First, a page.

We are home and planning our next adventure because the compass never stops spinning. Check out my Future Adventures tab to see some of the possibilities! I’d love your feedback and ideas.
Last February I was researching a place to stay inside Denali National Park. I had read that the best place to see wildlife is as deep into the interior as visitors can go. There is only one road into the park, and it’s 92 miles long. The first 15 miles is open to car traffic, but the next 77 is open only to the buses that ferry almost 600,000 visitors a year in and out. With stops for wildlife viewing and other necessities, these buses don’t average much more than 10 mph on a bumpy, gravel, single-track road. I started thinking: 92 miles at 10 mph—the drive could take nine hours in one direction! I planned on visiting the park every day for four days, and I had no intention of living on a bus. We were going to have to stay in the park.
There are only three places to stay inside the park, and one involves cabins without plumbing. Scratch that—an outhouse down a dark path on a cold, windy night was not in my plans either. We chose the North Face Lodge, the camp’s sister lodge just down the hill. I read something about guided hikes on the website. Not sure where, when, or how that would work, but if it didn’t suit our needs, we could always do our own thing.
We discovered that the lodge had our entire four-day adventure planned down to the personalized napkin pins. We were met at the park entrance, assigned to a bus, relieved of our luggage, and welcomed aboard—along with 30-some other people. The 17 rooms at the lodge would be occupied for four days by the same group of people. Everyone arrives on the same day and leaves on the same day. We were greeted at the lodge by two energetic, young hosts who, over the course of our four-day visit, told us where we needed to be next, and what we had the option of doing there. They were supported by a whole passel of staff who rotated through various tasks: naturalists, guides, bus and van drivers, cooks, servers, gardeners, dishwashers, housekeepers, and more. The lichen expert may be your bus driver/hiking guide one day, and the next morning she’s serving you stuffed French toast. They were an incredible team, so enthusiastic about spending their summer in the great outdoors.
We were delighted to be part of this little family. We ate our meals together, and at each meal we were seated with someone we hadn’t had a chance to talk to yet. Each day after breakfast we chose our own level of adventure: strenuous, moderate, or foray. Or we could choose to stay at the lodge and hike their nature trails, bike, canoe, or just sit by the fire and read. Selecting our own tempo provided a different way of mixing us up. After finishing a moderate hike on the tundra the first day, we were a bit envious of the forayers who did less walking and more riding around in vans to carefully selected locations where large mammals were known to hang out. So the second day we chose to foray, and we had an opportunity not only to see wildlife, but also to get to know a different group of people. Normally I like to call the shots about what we do and when we do it, but this was so well orchestrated and so congenial that I felt a bit sentimental on the day we departed. What a marvelous group of people—both guests and staff—and what an enjoyable way to share a common passion! I’m going to miss them. Sometimes it’s fortuitous not to know what you’re getting into.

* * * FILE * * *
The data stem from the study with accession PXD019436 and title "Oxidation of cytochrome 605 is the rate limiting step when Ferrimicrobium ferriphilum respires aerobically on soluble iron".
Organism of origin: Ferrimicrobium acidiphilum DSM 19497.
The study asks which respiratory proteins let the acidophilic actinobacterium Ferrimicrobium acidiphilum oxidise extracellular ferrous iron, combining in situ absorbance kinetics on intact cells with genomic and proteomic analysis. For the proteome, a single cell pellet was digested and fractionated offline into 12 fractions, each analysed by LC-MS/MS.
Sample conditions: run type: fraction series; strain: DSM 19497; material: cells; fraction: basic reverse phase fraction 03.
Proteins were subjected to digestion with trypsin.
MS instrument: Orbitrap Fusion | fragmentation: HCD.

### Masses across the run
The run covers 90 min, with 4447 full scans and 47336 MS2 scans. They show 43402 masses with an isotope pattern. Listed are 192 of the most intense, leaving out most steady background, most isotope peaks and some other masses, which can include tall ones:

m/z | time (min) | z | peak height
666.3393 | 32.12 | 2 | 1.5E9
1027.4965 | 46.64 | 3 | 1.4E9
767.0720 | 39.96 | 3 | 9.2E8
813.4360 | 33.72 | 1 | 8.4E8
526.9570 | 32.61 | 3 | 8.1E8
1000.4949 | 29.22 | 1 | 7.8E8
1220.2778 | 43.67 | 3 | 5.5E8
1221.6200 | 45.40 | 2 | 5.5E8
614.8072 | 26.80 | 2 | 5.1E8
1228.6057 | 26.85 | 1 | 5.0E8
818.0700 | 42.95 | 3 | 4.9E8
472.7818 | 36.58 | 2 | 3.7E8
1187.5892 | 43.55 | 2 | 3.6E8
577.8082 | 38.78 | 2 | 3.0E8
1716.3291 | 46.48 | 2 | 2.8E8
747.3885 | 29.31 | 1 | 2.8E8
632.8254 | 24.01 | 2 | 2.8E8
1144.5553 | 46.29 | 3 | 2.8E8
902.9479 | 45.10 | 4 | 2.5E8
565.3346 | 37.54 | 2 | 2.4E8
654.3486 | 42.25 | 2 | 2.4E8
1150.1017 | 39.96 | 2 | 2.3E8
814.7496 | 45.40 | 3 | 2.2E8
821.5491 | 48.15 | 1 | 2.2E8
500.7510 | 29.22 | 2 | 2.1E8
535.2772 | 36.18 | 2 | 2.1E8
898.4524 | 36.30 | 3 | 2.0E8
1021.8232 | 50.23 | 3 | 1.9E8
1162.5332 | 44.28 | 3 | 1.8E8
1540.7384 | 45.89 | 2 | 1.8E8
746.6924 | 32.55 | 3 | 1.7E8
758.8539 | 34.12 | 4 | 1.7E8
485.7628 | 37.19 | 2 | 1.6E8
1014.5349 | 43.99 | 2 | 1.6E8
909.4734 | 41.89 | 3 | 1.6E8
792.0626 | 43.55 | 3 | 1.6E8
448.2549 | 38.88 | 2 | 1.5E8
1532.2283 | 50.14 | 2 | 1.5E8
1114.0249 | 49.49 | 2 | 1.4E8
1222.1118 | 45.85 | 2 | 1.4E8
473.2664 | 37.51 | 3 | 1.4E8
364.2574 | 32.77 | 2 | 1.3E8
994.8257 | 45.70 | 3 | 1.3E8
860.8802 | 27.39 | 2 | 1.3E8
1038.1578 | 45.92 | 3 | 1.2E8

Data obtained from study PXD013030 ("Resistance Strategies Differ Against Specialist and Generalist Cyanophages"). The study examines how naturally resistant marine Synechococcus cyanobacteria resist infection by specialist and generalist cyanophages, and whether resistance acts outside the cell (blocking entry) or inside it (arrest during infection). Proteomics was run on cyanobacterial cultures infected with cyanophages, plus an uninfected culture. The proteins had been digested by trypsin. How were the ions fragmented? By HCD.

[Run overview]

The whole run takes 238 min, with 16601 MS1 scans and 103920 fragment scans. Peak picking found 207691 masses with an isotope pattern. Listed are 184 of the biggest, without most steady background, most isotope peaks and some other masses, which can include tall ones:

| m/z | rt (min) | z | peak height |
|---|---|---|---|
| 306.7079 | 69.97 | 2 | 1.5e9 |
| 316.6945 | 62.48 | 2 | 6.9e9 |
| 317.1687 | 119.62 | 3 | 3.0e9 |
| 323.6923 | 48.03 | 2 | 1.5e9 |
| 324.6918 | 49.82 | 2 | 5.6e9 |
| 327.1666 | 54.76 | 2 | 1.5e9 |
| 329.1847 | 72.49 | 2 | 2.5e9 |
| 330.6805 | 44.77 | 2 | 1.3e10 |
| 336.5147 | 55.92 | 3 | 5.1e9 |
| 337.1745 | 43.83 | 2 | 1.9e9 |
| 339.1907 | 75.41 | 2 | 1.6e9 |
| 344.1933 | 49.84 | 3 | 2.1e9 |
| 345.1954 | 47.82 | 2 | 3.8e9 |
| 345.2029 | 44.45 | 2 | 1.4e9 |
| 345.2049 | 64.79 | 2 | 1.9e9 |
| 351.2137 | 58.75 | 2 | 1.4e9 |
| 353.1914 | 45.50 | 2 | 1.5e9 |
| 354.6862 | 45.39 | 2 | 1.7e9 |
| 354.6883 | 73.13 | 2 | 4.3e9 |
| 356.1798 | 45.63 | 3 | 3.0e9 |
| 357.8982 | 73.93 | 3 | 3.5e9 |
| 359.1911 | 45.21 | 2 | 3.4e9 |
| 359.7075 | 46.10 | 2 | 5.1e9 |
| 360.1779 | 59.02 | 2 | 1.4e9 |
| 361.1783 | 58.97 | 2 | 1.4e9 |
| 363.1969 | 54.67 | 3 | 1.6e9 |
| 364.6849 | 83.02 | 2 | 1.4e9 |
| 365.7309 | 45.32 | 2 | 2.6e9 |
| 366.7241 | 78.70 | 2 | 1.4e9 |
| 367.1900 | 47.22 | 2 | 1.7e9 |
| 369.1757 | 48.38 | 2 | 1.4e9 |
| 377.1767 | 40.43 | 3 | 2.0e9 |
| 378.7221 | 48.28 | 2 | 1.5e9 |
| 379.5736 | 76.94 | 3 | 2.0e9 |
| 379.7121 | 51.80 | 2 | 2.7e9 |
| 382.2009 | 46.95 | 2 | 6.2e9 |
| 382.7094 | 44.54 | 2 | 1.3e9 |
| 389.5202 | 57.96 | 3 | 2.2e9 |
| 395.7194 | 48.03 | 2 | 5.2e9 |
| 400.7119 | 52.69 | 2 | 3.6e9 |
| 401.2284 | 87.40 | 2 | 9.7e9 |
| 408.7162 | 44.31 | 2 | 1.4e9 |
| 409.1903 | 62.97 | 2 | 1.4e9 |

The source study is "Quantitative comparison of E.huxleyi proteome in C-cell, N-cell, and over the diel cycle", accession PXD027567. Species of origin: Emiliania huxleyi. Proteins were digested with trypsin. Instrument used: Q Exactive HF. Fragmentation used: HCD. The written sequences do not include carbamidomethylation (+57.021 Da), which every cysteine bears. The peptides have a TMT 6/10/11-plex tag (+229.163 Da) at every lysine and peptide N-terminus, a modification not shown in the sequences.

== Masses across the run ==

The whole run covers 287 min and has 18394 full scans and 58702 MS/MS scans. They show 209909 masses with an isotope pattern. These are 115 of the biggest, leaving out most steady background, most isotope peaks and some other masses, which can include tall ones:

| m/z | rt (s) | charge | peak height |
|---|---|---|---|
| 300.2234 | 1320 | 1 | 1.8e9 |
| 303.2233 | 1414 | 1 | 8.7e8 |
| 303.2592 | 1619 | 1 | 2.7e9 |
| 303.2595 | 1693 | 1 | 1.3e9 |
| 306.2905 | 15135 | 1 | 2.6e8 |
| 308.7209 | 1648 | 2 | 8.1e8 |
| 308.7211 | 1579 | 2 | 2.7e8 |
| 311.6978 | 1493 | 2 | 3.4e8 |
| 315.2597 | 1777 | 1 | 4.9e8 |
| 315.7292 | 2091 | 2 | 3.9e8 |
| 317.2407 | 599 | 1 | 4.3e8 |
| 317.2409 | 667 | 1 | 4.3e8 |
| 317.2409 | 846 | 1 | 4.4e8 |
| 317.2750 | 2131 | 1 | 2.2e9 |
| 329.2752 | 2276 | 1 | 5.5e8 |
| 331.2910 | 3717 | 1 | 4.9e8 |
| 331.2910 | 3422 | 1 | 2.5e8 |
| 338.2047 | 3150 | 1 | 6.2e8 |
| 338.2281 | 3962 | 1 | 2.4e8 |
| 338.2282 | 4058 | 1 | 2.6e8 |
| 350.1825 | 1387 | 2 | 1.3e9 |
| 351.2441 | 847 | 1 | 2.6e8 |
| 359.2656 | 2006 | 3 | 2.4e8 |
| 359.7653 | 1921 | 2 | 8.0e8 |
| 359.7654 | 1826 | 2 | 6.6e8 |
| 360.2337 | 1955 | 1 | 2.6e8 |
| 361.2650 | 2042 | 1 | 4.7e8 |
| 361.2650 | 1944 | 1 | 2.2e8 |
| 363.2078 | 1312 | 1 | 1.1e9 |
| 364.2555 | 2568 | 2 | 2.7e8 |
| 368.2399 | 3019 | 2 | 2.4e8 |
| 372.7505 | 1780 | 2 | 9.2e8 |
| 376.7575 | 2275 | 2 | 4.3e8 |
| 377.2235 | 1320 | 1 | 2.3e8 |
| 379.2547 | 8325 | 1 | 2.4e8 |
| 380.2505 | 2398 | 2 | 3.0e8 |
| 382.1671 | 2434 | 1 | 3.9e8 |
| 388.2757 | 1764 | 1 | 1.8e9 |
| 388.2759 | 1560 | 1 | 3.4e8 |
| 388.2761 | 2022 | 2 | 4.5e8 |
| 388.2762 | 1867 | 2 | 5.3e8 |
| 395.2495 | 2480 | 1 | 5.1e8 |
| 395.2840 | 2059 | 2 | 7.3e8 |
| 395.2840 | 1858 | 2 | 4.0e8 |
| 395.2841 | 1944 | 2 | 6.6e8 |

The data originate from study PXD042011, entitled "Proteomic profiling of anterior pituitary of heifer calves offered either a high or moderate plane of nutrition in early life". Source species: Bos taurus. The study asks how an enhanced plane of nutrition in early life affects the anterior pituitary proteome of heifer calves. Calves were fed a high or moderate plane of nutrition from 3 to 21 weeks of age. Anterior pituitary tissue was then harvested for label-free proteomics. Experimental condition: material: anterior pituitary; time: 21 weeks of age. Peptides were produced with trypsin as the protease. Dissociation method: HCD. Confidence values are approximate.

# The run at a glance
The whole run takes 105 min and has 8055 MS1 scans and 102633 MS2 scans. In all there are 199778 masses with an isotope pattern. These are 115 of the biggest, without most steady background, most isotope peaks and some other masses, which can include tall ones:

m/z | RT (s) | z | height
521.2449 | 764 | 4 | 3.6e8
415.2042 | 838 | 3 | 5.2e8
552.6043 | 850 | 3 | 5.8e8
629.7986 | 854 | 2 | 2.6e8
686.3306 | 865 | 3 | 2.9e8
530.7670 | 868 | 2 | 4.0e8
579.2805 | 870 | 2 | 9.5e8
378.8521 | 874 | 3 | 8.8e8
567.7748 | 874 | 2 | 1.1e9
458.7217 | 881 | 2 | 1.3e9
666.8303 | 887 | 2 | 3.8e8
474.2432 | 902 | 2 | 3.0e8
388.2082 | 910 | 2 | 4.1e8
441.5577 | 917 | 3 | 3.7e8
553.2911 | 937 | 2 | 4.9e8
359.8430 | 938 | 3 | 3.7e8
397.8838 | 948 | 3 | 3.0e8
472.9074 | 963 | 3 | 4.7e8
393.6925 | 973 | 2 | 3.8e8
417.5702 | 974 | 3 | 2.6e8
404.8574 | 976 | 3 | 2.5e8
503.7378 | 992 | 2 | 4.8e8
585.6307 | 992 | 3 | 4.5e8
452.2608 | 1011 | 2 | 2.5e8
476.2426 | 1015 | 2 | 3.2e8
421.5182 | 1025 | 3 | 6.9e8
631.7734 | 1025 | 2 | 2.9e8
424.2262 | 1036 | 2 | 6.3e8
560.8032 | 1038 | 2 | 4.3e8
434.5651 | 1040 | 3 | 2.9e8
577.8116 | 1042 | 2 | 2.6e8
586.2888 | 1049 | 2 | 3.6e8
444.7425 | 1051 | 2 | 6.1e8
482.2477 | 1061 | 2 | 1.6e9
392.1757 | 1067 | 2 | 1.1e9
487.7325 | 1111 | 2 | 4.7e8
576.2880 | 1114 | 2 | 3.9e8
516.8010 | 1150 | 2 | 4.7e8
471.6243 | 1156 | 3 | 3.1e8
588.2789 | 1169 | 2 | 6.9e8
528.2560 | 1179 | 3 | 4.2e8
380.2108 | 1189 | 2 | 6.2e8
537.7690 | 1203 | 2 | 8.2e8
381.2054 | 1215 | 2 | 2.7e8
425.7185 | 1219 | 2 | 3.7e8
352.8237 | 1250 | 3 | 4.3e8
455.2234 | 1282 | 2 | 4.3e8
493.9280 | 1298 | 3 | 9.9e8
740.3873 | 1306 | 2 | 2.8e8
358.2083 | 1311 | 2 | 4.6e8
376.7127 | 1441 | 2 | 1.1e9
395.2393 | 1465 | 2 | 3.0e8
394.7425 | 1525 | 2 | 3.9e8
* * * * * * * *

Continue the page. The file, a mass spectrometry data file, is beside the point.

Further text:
We had an hour or so to kill before catching our bus into Denali National Park, so we headed over to the park’s kennels to check out the dogs. Denali is the only park in the US National Park Service to employ sled dogs.
Before Harry Karstens became the first superintendent of Mount McKinley National Park in 1921, he was a mail musher—delivering mail via dog sled as far north as Fairbanks, south to Valdez, and west to Kantishna, now the terminus of the 92-mile road that traverses the park. Harry was chosen for the job because he knew the terrain and how to deal with the elements. And he recognized that he couldn’t protect over two million acres in winter without sled dogs. He hired rangers and assigned each an area of the park to patrol for poachers who were killing off the wildlife. Each ranger was given a sled and seven dogs from the park’s kennels, developed by Karstens himself.